In this work, we present a new method of measuring DNA–DNA hybridization, and use it to determine the sensitivity of potential AON sequences to single-nucleotide mismatches. The effect of a base mismatch has historically been suggested to be independent of location [31], in contradiction to more recent experimental work [13], and our experimental findings in this article. In our measurements, we observe a strong lack of sensitivity to mismatches close to the center of the DNA strand, as well as close to the edges. This behavior around the center in particular can be reproduced through the application of our theoretical model.

In our modeling of the system, we approximate the behavior by initially treating the two halves on either side of the mismatch as separate pairs of DNA strands. Interactions between the strands are introduced through linear coupling terms, JH and JS. These terms introduce a small negative contribution to the binding affinity. Of course, local interactions close to the mismatch can lead to various conformations, making it likely that this approximation is only applicable when JH ΔH, and JS ΔS. As the coupling factors are well over an order of magnitude smaller than the binding energies of the strands, the approximation can be considered appropriate.

The center peak in the mismatch dependency, that is most prominent for AON1, is reproduced by our model. This implies that for strands of this length, the two halves can be long enough to expect them to form hybrids by themselves. Considering the length of the AON1, 23 bases, this is not unreasonable, as 10–11 basepairs typically correspond to melting temperatures well above 37 °C [32]. The length of the AON represents a distinct difference between AON1 and AON2. The shorter, 20 base AON2 can not be represented by two halves of 10 basepairs or more in length, and therefore both halves can not be considered completely thermodynamically stable. This expected distinction between the two AONs is indeed shown by our model, and by our experimental results, where AON2 does not show significantly increased binding for mismatches close to the center. As a result, we conclude that the average sensitivity to a mismatch depends strongly on the length of the AON in this range.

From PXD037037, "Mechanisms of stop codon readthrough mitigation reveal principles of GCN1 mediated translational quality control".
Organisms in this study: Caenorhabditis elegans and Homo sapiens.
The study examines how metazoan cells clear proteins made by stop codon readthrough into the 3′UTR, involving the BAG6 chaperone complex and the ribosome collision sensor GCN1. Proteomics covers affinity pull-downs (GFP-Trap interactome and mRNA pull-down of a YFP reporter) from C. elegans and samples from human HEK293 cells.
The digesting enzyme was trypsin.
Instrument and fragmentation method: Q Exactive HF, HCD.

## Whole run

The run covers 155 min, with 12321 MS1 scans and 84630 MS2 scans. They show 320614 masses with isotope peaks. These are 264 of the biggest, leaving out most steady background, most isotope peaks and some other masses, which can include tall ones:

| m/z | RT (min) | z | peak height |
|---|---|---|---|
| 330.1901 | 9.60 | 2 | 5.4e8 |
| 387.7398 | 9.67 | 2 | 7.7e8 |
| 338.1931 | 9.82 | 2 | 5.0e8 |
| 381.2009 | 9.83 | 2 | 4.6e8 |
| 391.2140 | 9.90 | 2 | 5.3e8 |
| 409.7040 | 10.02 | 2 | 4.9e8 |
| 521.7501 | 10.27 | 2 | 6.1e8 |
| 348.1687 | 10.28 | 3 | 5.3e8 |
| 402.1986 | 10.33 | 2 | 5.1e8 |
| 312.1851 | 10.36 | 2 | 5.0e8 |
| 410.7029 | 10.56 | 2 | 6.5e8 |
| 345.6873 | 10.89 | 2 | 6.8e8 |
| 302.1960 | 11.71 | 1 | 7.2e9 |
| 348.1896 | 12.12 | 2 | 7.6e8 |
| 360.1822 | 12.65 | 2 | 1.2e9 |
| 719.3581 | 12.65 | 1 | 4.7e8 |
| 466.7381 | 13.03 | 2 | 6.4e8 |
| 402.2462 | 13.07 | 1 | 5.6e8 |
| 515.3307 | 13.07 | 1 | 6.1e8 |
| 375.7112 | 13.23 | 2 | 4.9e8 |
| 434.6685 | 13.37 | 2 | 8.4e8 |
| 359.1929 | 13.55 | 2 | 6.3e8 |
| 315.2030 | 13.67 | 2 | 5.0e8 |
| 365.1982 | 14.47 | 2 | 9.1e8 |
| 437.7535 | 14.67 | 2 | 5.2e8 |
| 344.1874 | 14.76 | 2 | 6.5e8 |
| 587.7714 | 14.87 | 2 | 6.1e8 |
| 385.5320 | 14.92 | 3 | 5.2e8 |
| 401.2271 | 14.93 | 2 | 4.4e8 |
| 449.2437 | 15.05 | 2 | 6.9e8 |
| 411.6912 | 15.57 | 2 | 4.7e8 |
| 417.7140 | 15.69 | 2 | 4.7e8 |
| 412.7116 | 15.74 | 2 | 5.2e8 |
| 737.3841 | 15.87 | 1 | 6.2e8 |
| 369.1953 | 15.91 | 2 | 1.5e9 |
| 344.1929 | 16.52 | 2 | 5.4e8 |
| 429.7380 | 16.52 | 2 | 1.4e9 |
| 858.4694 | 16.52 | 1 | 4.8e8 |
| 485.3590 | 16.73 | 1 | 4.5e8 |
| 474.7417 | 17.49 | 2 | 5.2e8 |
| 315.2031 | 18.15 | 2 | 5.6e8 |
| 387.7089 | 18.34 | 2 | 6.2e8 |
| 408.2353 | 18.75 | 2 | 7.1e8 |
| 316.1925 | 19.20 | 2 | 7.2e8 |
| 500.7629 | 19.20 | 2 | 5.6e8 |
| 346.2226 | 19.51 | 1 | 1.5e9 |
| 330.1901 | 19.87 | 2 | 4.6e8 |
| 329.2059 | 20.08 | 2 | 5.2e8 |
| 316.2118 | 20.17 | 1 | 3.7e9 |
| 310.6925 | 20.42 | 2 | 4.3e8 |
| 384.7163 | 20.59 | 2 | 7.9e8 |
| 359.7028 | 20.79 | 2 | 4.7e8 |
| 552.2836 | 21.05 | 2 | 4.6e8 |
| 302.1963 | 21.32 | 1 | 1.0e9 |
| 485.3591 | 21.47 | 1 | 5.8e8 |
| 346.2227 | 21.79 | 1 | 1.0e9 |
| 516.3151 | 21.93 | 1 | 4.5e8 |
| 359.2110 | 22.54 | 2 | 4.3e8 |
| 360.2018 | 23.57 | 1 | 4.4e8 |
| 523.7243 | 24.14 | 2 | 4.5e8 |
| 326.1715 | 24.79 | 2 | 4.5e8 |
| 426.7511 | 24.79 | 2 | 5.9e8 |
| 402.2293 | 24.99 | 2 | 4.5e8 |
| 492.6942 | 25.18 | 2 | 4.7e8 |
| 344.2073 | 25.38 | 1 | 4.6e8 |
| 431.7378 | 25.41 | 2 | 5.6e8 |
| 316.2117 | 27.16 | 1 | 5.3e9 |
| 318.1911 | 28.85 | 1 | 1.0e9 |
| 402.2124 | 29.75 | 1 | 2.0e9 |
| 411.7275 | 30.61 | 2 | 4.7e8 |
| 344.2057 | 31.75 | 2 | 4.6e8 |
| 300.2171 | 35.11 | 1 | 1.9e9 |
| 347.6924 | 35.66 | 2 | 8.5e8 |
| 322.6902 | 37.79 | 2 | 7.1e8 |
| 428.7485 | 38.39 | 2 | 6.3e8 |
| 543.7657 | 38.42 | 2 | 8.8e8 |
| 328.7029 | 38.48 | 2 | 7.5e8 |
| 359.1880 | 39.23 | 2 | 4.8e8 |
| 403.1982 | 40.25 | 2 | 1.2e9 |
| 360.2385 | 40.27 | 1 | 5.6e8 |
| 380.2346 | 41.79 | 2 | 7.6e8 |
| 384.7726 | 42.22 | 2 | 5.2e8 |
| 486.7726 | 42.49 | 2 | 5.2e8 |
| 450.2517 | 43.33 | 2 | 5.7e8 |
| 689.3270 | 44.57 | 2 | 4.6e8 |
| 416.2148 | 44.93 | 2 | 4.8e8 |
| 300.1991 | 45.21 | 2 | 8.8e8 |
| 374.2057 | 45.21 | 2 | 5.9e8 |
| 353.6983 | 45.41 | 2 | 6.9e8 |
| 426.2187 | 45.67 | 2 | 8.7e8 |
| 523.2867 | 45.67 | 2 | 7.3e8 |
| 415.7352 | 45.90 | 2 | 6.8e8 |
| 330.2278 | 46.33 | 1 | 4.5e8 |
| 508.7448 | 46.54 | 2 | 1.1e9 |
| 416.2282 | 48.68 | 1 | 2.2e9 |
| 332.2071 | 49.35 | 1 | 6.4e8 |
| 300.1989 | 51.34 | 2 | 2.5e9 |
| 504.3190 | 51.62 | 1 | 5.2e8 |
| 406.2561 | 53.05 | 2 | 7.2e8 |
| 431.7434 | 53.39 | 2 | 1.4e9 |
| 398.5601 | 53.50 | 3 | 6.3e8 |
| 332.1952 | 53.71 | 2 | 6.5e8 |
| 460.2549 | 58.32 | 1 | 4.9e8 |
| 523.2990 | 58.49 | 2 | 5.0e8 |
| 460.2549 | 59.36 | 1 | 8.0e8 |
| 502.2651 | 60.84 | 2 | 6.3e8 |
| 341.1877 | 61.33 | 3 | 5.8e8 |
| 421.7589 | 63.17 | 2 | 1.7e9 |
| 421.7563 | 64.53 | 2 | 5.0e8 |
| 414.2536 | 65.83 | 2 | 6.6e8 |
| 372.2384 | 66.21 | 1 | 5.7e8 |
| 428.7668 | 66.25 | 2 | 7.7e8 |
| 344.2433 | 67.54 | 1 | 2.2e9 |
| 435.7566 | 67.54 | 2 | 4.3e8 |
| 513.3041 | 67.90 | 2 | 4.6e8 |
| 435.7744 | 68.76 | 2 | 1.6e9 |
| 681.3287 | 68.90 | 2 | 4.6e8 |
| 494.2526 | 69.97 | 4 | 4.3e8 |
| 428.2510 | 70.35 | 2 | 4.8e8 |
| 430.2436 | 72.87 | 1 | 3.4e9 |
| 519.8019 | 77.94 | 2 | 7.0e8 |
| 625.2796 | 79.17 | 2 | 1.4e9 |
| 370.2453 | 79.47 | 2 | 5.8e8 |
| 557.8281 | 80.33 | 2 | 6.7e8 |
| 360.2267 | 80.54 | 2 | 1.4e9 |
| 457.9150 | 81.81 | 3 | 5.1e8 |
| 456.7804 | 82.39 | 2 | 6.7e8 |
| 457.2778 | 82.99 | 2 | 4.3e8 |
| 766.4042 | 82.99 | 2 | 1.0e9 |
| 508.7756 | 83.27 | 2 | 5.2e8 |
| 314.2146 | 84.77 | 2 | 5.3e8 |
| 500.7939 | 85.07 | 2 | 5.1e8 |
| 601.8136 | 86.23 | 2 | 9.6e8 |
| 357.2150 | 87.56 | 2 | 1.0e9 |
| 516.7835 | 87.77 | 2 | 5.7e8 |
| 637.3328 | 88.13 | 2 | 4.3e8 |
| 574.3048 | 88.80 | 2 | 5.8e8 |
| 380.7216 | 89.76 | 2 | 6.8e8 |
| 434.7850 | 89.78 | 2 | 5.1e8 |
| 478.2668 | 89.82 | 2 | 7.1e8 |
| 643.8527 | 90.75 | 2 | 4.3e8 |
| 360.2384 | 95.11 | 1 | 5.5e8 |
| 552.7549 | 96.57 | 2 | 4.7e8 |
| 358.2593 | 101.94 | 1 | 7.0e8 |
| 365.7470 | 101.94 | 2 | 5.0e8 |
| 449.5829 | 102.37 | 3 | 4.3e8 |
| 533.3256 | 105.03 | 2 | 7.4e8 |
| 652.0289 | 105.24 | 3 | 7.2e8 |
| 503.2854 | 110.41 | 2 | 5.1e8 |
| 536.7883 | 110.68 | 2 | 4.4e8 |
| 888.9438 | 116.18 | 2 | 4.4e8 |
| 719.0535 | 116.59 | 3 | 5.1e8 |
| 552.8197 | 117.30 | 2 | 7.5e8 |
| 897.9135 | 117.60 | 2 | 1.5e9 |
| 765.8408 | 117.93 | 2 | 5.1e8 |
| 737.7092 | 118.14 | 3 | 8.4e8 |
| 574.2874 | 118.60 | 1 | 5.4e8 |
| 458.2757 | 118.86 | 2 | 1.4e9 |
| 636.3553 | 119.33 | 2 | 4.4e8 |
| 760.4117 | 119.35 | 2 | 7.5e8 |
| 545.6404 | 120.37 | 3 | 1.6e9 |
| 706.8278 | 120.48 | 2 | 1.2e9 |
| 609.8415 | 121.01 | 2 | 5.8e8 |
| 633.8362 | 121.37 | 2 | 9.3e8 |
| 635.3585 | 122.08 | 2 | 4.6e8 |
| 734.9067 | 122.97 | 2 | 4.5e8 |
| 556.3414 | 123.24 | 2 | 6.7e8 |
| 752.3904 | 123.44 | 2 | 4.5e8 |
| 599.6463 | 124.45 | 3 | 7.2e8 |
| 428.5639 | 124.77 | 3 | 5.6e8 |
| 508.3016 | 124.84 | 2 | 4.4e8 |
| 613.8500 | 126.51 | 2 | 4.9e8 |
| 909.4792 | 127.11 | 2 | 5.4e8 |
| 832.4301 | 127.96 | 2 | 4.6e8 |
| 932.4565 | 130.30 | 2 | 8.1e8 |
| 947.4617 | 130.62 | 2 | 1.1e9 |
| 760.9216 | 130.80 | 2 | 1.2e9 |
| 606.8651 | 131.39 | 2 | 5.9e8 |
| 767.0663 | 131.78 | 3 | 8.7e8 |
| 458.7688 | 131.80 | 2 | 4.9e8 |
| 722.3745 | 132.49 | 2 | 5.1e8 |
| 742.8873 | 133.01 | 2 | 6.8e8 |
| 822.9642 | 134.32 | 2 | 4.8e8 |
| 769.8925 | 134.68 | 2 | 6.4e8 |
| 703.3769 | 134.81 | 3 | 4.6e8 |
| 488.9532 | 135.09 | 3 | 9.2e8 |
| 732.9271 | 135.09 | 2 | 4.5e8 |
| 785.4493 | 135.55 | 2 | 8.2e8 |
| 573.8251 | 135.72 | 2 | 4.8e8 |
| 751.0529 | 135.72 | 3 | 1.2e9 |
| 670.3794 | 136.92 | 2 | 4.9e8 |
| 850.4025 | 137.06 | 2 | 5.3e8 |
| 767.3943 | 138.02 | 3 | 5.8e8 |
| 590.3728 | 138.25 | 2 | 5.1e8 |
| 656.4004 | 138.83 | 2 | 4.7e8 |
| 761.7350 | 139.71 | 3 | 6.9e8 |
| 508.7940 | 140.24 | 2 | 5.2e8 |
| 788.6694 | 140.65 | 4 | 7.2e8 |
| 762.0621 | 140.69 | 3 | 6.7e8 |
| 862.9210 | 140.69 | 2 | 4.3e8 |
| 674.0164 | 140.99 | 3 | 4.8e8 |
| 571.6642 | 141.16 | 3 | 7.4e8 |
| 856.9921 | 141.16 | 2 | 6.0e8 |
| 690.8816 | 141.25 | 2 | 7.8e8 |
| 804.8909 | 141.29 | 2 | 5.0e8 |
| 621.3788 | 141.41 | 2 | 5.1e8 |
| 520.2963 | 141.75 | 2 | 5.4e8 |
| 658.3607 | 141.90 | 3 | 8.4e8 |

The probe method we introduce allows the experiments to be performed in free solution, in conditions close to physiological, and we suggest they represent the behavior in living cells more closely than previous work on surface-bound DNA [13]. Therefore, this technique is of interest for the development of AON-based treatments for genetic diseases such as DMD. In our measurements, the binding efficiencies of AON1 do not dip below 55%, making the sequence generally fairly insensitive to mismatches. In the context of the strand’s functionality as an AON, this raises questions about the effectiveness of strands of this length. Under these conditions, the AON can be considered to lack the specific targeting as is required for patient treatment, implying that use of a shorter strand such as AON2, or one of a different sequence may be needed.

It must be noted, however, that while our conditions come close to physiological ones in temperature (37 °C), and pH (7.4), other effects have to be considered. Most notably, in treatments, the target exon and AON consist of (modified) RNA strands, not DNA, as used in our experiments. The different molecular and helical structure of RNA could cause it to have an altered mismatch dependency as well, most notably for some of the more constrained AON modifications such as locked nucleic acids (LNA) [35]. Additionally, the DNA concentrations used in our experiments are likely to be higher than the RNA concentrations found inside cells. Furthermore, the relatively high concentrations of salts in cells can strongly effect DNA dynamics as well. Silver ions in particular are known to interact strongly with ssDNA [22, 36] and although the silver clusters are only synthesized after DNA–DNA hybridization, it is difficult to predict how these interactions may affect our results. Our new experimental method, however, seems generally applicable to other sequences and conditions, and justifies further exploration.